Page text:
Thalassemia is a genetic blood disorder characterized by the production of defective hemoglobin, the carrier of oxygen in red blood cells. Abnormal form of hemoglobin triggers excessive destruction of red blood cells, causing anemia.
There are different forms of thalassemia, of which alpha thalassemia and beta thalassemia are the two main types.
Mild form of thalassemia may not require any specific treatments. Regular blood transfusions are the need for controlling severe form of thalassemia.
Severe form of thalassemia may lead to organ damage, restricted growth, heart failure and even death.
Good nutrition and a healthy lifestyle help in alleviating fatigue and weakness, two most common symptoms of thalassemia.
Alpha thalassemia is characterized by mild to moderate anemia.
Fatigue, drowsiness, cold hands and feet, chest pain, headaches, dizziness, and shortness of breath are noted in this type of thalassemia.
Thalassemia is caused by mutations in specific genes that produce hemoglobin.
The mutated genes are inherited by children and hence thalassemia is considered as an inherited blood disorder. Defective hemoglobin reduces the level of hemoglobin in blood and increases the destruction of red blood cells.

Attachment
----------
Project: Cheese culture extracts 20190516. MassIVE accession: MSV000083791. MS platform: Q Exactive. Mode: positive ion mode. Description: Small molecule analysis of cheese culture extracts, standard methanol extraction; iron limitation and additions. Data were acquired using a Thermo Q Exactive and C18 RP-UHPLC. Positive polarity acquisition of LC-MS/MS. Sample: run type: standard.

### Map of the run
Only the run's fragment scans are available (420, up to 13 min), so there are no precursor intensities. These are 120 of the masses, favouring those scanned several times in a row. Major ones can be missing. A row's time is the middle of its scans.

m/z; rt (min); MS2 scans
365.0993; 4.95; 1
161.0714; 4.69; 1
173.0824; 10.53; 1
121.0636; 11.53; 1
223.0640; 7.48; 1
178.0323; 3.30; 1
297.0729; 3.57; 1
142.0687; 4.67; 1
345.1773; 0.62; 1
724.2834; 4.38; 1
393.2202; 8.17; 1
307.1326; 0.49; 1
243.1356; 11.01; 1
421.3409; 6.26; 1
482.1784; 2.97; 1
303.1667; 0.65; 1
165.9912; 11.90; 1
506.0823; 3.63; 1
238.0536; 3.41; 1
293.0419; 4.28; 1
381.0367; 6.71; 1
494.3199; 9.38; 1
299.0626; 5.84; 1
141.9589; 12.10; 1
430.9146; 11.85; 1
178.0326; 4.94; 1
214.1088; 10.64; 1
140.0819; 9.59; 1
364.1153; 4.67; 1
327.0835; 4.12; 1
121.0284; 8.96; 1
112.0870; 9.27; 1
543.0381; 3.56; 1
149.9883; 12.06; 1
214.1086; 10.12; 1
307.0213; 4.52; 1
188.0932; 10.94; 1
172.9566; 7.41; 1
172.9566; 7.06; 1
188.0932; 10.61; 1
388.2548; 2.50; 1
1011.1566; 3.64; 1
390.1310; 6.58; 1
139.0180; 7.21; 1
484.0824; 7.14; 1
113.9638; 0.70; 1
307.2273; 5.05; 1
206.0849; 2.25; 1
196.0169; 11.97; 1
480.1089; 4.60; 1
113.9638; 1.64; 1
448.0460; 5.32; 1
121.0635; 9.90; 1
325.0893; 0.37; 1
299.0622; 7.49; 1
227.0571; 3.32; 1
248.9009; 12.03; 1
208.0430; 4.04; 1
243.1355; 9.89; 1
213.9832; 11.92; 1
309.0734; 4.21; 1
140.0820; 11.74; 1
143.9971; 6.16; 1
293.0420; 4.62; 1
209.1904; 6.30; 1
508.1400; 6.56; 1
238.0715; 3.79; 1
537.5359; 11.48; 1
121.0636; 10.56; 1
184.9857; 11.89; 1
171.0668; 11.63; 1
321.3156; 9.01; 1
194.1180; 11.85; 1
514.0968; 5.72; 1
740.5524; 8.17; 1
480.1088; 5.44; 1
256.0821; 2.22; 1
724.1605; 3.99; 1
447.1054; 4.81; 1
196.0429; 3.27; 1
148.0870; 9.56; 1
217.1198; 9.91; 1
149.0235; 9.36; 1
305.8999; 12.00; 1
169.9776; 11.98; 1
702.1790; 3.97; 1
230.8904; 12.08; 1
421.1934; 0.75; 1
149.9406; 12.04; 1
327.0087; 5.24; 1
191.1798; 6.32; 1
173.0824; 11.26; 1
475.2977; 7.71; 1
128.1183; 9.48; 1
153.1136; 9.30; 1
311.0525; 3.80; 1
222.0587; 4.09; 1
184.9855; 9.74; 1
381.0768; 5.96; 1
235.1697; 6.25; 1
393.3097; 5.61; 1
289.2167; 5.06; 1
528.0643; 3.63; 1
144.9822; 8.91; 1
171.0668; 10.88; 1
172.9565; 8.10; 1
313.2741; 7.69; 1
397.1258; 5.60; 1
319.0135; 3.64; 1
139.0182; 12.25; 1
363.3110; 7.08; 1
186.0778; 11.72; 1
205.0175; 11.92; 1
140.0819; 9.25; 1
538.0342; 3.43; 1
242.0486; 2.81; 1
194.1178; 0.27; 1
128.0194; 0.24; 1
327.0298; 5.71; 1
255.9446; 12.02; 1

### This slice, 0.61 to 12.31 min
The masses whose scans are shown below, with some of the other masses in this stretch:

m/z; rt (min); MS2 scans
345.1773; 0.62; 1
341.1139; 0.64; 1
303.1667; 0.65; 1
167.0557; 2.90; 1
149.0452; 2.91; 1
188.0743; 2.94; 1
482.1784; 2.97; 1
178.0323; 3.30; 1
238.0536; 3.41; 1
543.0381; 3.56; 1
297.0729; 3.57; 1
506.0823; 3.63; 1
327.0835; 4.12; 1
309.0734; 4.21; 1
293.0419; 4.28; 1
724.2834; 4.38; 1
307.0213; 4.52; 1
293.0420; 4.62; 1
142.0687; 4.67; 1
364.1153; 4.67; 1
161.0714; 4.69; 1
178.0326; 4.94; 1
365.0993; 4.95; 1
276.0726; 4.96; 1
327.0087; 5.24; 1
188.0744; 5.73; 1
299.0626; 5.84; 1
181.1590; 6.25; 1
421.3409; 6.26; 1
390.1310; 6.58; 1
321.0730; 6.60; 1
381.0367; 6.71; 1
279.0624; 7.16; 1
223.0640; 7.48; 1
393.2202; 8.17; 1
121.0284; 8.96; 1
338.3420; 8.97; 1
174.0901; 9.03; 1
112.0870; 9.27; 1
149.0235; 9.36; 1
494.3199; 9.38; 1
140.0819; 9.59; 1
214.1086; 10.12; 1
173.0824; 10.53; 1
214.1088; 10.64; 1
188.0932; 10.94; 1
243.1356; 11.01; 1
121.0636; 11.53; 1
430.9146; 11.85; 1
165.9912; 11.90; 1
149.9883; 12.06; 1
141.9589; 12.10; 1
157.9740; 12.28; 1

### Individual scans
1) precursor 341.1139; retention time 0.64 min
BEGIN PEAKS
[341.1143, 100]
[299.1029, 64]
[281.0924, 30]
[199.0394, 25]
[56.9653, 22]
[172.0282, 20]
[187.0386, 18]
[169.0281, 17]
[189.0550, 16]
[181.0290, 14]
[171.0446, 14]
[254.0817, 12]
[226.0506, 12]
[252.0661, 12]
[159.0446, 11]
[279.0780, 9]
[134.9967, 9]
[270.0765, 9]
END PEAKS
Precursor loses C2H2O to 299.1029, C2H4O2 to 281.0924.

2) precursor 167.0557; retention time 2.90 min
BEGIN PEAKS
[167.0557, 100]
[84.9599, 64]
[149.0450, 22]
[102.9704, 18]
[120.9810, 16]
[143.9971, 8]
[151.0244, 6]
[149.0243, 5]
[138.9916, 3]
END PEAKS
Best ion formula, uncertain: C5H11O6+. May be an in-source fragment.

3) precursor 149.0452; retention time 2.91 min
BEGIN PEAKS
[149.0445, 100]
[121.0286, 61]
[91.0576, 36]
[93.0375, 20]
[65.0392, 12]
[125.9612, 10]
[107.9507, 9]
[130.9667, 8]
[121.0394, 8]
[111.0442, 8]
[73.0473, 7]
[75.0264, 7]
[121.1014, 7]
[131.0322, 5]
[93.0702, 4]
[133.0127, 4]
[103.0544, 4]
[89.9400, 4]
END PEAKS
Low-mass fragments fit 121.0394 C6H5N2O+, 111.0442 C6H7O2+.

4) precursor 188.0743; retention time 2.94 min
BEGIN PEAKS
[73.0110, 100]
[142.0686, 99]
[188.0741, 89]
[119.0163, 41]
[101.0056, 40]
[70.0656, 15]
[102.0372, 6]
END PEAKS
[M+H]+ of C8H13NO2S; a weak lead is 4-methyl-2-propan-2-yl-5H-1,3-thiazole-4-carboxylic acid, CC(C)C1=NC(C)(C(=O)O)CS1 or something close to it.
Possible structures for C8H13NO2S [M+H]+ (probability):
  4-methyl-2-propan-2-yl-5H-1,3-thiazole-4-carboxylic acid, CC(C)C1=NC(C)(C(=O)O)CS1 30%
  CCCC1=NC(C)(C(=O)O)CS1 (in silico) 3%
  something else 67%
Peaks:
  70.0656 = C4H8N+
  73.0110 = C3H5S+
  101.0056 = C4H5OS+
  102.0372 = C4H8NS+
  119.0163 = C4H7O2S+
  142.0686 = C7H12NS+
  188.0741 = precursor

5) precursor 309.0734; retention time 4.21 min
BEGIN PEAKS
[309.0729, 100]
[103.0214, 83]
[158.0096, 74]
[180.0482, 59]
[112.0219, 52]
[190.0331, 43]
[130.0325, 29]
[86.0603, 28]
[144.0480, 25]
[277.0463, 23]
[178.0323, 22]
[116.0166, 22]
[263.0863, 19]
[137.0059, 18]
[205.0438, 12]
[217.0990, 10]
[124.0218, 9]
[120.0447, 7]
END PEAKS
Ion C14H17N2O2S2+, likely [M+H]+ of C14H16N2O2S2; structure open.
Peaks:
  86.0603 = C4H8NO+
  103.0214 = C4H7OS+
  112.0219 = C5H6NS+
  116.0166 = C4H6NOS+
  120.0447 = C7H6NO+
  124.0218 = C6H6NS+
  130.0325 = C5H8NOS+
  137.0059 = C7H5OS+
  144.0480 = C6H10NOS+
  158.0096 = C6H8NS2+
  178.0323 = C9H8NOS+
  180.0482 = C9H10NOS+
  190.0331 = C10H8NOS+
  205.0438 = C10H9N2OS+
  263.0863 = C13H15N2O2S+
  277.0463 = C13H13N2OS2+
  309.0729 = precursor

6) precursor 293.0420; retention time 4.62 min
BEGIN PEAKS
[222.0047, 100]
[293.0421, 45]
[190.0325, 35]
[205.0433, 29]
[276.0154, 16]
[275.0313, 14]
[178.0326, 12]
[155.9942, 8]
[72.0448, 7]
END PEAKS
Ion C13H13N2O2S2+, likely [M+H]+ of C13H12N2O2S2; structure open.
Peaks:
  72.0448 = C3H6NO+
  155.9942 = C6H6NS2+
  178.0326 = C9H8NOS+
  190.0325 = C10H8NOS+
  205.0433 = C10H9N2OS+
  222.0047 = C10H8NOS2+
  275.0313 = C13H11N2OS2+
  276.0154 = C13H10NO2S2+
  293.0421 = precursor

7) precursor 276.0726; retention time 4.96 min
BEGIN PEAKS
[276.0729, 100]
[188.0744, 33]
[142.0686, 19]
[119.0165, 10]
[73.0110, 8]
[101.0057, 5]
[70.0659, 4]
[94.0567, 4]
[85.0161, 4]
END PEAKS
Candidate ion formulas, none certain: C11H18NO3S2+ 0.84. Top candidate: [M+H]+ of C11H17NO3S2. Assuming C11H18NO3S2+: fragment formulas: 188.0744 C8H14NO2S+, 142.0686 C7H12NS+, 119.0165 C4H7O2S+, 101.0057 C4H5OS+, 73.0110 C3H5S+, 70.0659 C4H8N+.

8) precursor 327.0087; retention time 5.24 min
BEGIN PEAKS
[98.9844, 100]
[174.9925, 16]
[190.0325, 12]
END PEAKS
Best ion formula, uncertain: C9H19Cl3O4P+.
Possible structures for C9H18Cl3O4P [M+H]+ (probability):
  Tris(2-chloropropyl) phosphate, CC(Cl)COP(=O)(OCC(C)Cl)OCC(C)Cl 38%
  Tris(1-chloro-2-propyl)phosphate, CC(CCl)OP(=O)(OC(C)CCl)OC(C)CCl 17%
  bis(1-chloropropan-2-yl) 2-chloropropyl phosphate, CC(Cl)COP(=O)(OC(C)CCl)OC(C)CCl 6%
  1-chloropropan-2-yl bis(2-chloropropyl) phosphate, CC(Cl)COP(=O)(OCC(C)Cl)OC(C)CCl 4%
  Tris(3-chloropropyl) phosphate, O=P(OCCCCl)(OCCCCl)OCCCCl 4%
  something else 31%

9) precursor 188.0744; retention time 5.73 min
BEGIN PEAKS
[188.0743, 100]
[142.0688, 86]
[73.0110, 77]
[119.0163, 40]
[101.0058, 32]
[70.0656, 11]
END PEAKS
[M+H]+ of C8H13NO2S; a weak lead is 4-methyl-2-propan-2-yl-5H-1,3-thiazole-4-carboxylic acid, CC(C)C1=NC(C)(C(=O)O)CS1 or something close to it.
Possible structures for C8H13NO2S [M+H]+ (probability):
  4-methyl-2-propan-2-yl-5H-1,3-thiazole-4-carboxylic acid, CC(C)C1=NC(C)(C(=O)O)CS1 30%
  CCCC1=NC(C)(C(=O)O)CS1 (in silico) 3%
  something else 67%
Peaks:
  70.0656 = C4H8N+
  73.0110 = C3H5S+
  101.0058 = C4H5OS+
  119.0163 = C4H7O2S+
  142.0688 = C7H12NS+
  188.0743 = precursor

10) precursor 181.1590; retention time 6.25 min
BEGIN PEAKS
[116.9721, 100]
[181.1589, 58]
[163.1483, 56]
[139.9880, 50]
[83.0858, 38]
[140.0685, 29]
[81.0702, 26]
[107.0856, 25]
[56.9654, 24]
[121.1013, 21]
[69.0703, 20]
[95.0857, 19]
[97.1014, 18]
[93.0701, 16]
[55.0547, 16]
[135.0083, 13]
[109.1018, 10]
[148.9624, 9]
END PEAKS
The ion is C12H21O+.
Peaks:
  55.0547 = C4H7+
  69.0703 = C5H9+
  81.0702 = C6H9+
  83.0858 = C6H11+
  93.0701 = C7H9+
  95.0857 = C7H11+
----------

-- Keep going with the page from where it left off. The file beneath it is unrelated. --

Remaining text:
Type of thalassemia depend on the number of gene mutations that result in the condition. The part of hemoglobin affected by the mutation also decides the type of thalassemia. Alpha thalassemia is caused by a mutation in the gene that produces the alpha chain of hemoglobin. Mutations in genes that code for beta chain of the hemoglobin result in beta thalassemia. Severity of symptoms depends on the number of mutated genes.
Alpha thalassemia – four genes are involved in the production of alpha chain. If one of the genes is mutated, the condition is asymptomatic. But the person remains a carrier of mutated gene and can pass it on to the next generation. Mild symptoms of anemia are noted with mutations in two of the genes. Two mutated genes leads to alpha thalassemia minor. Moderate to severe symptoms are produced by mutations in three of the alpha chain genes. The resulting condition is known as hemoglobin H disease. Alpha thalassemia major is caused by mutations in all four genes of alpha chain. Alpha thalassemia major may lead to still birth or death of the newborn shortly after delivery.
Beta thalassemia – there are two genes that make the beta chain of hemoglobin. Mutation in one of the genes result in beta thalassemia minor, a condition characterized by mild symptoms of anemia. Mutations of both genes lead to beta thalassemia major or Cooley’s anemia. The newborns with this condition are usually healthy at birth. Symptoms of anemia develops within a year or two. Mutations of both genes may also lead to another form of thalassemia called beta thalassemia intermedia.
Having a family history of thalassemia is the major risk factor for developing this condition. It is more commonly found in people of certain ancestry like Italian, Greek, Middle Eastern, Asian, and African.
4 Making a Diagnosis
Diagnosis of thalassemia is mostly based on blood tests. Blood test reveals
Lesser than normal levels of red blood cells